Foreign nationals flee Sri Lanka 's north as shelling in the east leaves 5 soldiers wounded
Sun August 27, 2006 04:25 EDT .
KRISHAN FRANCIS - Associated Press Writer - TRINCOMALEE, Sri Lanka - (AP) Clutching pillows and hastily gathered belongings, the first foreign nationals to be evacuated from Sri Lanka - 's besieged northern Jaffna Peninsula arrived Sunday at an eastern port. Much of the fighting has centered around Trincomalee and Jaffna Peninsula, which Sri Lanka - 's ethnic Tamils consider the heart of their culture, but which is controlled by the government.
The Tigers made a major push to retake the peninsula on Aug. 11 and an 11-day battle resulted in the deaths of about 650 security forces and insurgents, according to the military.
Although fighting has largely subsided in recent days, the peninsula remains virtually isolated, with private road, sea and air access cut off, and its 500,000 residents under 20-hour curfews.
Most of the 161 passengers arriving in Trincomalee Sunday were international aid workers and ethnic Tamils with foreign passports who were visiting friends and family in Jaffna at the start of the fighting.
``I have never seen my town like this before. We had no link to the outside world. We didn't even know who was dying,'' Kadir Selvarani, an ethnic Tamil who has spent the last 20 years in Britain, told The Associated Press as she disembarked from the ferry.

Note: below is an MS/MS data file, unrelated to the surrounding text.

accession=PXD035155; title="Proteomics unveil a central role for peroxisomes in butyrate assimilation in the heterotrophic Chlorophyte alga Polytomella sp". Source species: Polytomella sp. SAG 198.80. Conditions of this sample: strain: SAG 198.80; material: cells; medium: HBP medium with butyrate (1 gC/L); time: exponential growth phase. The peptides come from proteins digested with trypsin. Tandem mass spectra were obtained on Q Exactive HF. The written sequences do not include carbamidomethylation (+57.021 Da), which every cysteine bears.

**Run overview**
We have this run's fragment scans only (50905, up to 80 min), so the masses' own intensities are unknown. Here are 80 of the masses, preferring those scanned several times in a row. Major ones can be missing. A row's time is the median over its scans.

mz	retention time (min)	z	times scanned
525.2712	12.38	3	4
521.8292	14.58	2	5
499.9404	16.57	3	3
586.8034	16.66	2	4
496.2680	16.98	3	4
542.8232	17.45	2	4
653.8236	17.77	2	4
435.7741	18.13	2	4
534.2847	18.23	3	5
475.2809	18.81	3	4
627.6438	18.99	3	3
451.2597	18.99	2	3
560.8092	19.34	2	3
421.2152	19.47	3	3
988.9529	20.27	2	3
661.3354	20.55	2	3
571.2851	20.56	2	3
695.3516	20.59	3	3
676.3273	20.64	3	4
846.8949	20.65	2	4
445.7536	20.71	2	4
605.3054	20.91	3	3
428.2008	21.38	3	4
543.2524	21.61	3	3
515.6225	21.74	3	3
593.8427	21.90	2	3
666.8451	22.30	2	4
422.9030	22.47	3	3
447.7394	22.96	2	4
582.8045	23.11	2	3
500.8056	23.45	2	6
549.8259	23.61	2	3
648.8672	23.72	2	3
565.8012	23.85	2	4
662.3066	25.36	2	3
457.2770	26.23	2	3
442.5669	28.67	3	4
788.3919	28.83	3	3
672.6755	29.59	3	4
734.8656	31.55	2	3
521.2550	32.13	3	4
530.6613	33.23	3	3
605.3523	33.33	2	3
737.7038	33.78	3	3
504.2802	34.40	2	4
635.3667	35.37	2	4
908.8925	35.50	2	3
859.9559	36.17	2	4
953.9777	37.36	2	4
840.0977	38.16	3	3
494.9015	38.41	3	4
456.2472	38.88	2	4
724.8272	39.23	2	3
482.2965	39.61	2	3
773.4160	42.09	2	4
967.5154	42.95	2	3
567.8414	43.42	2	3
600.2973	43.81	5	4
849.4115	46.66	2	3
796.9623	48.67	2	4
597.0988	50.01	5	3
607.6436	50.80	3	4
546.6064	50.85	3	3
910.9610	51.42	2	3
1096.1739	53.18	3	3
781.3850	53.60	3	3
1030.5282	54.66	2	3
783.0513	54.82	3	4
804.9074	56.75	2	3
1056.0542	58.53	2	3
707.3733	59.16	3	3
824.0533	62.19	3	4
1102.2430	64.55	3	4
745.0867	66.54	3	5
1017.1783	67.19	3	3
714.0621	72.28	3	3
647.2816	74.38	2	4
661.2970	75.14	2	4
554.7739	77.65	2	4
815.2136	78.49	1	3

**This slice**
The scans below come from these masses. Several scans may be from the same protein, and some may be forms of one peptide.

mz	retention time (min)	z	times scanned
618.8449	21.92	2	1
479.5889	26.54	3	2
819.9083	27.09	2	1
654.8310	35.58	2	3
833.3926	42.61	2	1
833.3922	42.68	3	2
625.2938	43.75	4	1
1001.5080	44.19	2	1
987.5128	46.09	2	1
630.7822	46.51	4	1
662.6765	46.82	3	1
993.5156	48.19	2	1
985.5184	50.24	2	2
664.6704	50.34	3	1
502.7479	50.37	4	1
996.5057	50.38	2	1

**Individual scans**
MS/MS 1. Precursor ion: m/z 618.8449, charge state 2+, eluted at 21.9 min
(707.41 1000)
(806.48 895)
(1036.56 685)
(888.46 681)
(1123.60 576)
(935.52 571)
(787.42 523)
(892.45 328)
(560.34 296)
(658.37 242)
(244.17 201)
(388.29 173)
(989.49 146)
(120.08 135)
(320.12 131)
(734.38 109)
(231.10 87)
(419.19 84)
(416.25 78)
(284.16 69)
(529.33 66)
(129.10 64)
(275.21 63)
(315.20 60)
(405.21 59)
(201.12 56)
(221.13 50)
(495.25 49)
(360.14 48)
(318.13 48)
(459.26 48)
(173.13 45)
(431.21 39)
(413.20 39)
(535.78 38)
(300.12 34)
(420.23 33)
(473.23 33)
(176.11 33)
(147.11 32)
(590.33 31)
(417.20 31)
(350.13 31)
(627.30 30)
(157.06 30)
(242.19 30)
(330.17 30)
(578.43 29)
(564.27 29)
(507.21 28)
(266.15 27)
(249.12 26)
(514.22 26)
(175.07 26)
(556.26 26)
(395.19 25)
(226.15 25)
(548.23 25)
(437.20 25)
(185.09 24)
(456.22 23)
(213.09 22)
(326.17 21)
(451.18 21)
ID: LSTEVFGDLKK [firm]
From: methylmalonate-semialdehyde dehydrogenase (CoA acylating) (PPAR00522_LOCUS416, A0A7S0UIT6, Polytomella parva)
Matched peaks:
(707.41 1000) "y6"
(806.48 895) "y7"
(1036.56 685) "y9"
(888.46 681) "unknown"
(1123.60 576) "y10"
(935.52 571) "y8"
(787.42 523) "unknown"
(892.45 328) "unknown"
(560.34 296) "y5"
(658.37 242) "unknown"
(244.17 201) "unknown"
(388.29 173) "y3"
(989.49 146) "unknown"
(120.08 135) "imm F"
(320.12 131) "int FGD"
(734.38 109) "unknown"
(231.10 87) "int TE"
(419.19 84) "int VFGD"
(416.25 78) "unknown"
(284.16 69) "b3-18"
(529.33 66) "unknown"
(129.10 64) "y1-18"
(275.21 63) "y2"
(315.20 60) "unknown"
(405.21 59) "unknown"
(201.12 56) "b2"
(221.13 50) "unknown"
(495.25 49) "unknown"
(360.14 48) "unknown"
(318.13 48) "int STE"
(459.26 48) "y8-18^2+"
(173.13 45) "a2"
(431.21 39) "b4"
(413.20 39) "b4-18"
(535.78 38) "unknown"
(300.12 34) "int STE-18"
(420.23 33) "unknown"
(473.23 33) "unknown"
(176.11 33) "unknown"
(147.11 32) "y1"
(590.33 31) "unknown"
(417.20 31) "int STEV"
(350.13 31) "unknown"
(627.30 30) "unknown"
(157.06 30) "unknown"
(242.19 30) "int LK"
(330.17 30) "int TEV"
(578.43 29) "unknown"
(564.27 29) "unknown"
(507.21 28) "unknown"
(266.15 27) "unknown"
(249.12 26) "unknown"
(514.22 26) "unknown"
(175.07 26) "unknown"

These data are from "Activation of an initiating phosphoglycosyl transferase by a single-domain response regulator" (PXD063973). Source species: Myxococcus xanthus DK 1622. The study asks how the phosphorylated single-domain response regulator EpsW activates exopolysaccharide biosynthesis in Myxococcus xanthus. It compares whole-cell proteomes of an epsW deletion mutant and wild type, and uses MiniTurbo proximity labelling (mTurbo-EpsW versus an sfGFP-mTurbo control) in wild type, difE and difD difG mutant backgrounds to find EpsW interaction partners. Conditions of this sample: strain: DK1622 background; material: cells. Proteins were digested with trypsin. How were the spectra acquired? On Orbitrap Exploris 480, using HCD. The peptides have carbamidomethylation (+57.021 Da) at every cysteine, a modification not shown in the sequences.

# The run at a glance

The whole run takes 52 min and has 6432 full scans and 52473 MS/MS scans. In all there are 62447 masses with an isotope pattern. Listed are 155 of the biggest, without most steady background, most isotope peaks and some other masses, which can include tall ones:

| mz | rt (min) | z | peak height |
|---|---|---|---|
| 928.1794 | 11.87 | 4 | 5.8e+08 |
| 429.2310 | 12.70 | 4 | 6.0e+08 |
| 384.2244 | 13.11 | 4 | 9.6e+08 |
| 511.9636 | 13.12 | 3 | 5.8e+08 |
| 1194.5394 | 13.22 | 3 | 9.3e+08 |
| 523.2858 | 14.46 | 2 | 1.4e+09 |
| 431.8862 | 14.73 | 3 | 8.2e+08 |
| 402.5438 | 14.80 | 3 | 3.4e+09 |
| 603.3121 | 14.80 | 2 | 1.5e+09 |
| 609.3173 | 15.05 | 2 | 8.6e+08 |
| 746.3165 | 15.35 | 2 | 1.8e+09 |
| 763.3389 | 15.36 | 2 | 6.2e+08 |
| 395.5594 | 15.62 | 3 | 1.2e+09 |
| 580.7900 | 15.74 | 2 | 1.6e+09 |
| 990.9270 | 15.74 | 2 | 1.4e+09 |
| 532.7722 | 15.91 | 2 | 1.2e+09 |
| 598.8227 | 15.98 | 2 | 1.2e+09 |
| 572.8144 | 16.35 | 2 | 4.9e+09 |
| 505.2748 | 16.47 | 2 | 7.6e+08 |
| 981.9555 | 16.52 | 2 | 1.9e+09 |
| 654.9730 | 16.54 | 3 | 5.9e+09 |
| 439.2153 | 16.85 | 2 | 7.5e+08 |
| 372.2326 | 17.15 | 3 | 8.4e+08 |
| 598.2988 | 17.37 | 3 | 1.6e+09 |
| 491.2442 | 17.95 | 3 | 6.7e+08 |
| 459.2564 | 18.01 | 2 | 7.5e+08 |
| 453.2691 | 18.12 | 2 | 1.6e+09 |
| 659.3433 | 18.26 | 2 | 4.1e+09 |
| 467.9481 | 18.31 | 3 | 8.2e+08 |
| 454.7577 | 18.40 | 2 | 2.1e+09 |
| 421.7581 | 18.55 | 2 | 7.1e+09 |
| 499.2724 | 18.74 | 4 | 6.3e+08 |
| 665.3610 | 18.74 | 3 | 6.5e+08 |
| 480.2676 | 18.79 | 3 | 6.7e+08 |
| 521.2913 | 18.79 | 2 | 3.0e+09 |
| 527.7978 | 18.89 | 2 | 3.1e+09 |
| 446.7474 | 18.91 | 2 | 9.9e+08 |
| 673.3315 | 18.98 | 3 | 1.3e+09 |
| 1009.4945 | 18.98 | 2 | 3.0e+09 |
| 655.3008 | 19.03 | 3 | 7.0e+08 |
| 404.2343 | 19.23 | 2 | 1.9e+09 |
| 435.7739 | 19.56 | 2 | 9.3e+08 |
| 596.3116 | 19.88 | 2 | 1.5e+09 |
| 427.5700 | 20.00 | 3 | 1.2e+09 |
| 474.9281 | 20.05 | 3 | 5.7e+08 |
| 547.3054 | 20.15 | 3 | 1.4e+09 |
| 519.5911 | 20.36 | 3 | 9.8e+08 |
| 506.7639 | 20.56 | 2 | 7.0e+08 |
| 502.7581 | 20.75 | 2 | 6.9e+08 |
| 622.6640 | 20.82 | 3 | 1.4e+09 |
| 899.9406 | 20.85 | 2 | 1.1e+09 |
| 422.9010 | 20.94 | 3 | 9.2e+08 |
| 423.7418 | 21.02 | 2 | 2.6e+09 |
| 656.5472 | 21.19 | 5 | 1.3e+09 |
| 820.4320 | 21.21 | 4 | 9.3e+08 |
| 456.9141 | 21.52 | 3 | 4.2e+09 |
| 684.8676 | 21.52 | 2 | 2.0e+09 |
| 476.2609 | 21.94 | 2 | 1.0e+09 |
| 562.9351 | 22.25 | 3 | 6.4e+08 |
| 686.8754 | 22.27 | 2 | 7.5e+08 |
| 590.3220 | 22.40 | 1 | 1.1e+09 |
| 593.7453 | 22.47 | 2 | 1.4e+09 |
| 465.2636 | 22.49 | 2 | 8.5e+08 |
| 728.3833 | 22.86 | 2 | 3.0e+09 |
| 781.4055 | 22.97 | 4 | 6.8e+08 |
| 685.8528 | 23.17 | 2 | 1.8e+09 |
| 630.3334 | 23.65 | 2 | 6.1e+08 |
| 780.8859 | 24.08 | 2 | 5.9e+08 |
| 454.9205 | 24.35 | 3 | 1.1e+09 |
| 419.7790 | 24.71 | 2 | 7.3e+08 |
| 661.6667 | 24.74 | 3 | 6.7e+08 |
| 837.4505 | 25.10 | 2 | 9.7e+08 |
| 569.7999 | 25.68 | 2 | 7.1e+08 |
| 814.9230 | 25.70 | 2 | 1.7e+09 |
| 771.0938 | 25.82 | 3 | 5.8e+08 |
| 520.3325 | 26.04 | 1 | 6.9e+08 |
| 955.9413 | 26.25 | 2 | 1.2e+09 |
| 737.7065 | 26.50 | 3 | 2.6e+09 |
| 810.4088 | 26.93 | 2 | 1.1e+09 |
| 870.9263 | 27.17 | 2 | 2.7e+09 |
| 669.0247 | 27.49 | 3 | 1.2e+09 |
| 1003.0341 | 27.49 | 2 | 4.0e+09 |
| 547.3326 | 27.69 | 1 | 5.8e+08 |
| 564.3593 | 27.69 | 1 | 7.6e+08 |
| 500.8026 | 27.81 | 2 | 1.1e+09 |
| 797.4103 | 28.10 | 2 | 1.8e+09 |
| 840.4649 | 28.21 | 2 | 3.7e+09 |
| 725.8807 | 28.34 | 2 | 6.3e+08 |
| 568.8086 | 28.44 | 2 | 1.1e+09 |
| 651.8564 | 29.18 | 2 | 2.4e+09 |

The ICRC hopes to send several more passenger ferries to Jaffna, where there are an estimated 800 foreign passport holders hoping to escape the fighting.
Selvarani said she had lived through a similar experience in 1987, in the early days of the Tiger insurgency, when the rebels carried out guerrilla-style ambushes on security forces.
``This time, the ammunition is different: they are using shells and bombs.''
Although relieved to have escaped, Selvarani said she was concerned about those left behind.
``I am so sad about the plight of the people in Jaffna. They are slowly dying of fear,'' she said.
Clutching hold of her mother's hand, Nila Dayanadi, 9, said the nightly bombing and artillery raids in Jaffna had scared her. ``I cried a little bit,'' she said shyly.
The ferry had traveled more than 12 hours through the night along the teardrop-shaped island's eastern coast after receiving security assurances from the military and the Tamil Tigers, who are notorious for suicide attacks against the Sri Lankan navy.
Many people were seasick and emerged from the ferry looking tired, disheveled but incredibly relieved. Four buses would transport them to Colombo, from where many were hoping to get flights back home, ICRC Trincomalee head, Yvonne Dunton, said.
For Thomotharam Arumugan, 81, it was a harrowing reminder of an earlier escape from Jaffna.
In 1991, as the government and Tigers battled for control of the Tamil-majority peninsula, he and his family fled deep into rebel-held territory, fearing retribution by the Sinhalese-dominated security forces. Four years later, they moved to New Zealand.
``It was a narrow escape,'' he said.
Associated Press writer Bharatha Mallawarachi in Colombo contributed to this report.
Published: Sun Aug 27 06:24:46 EDT 2006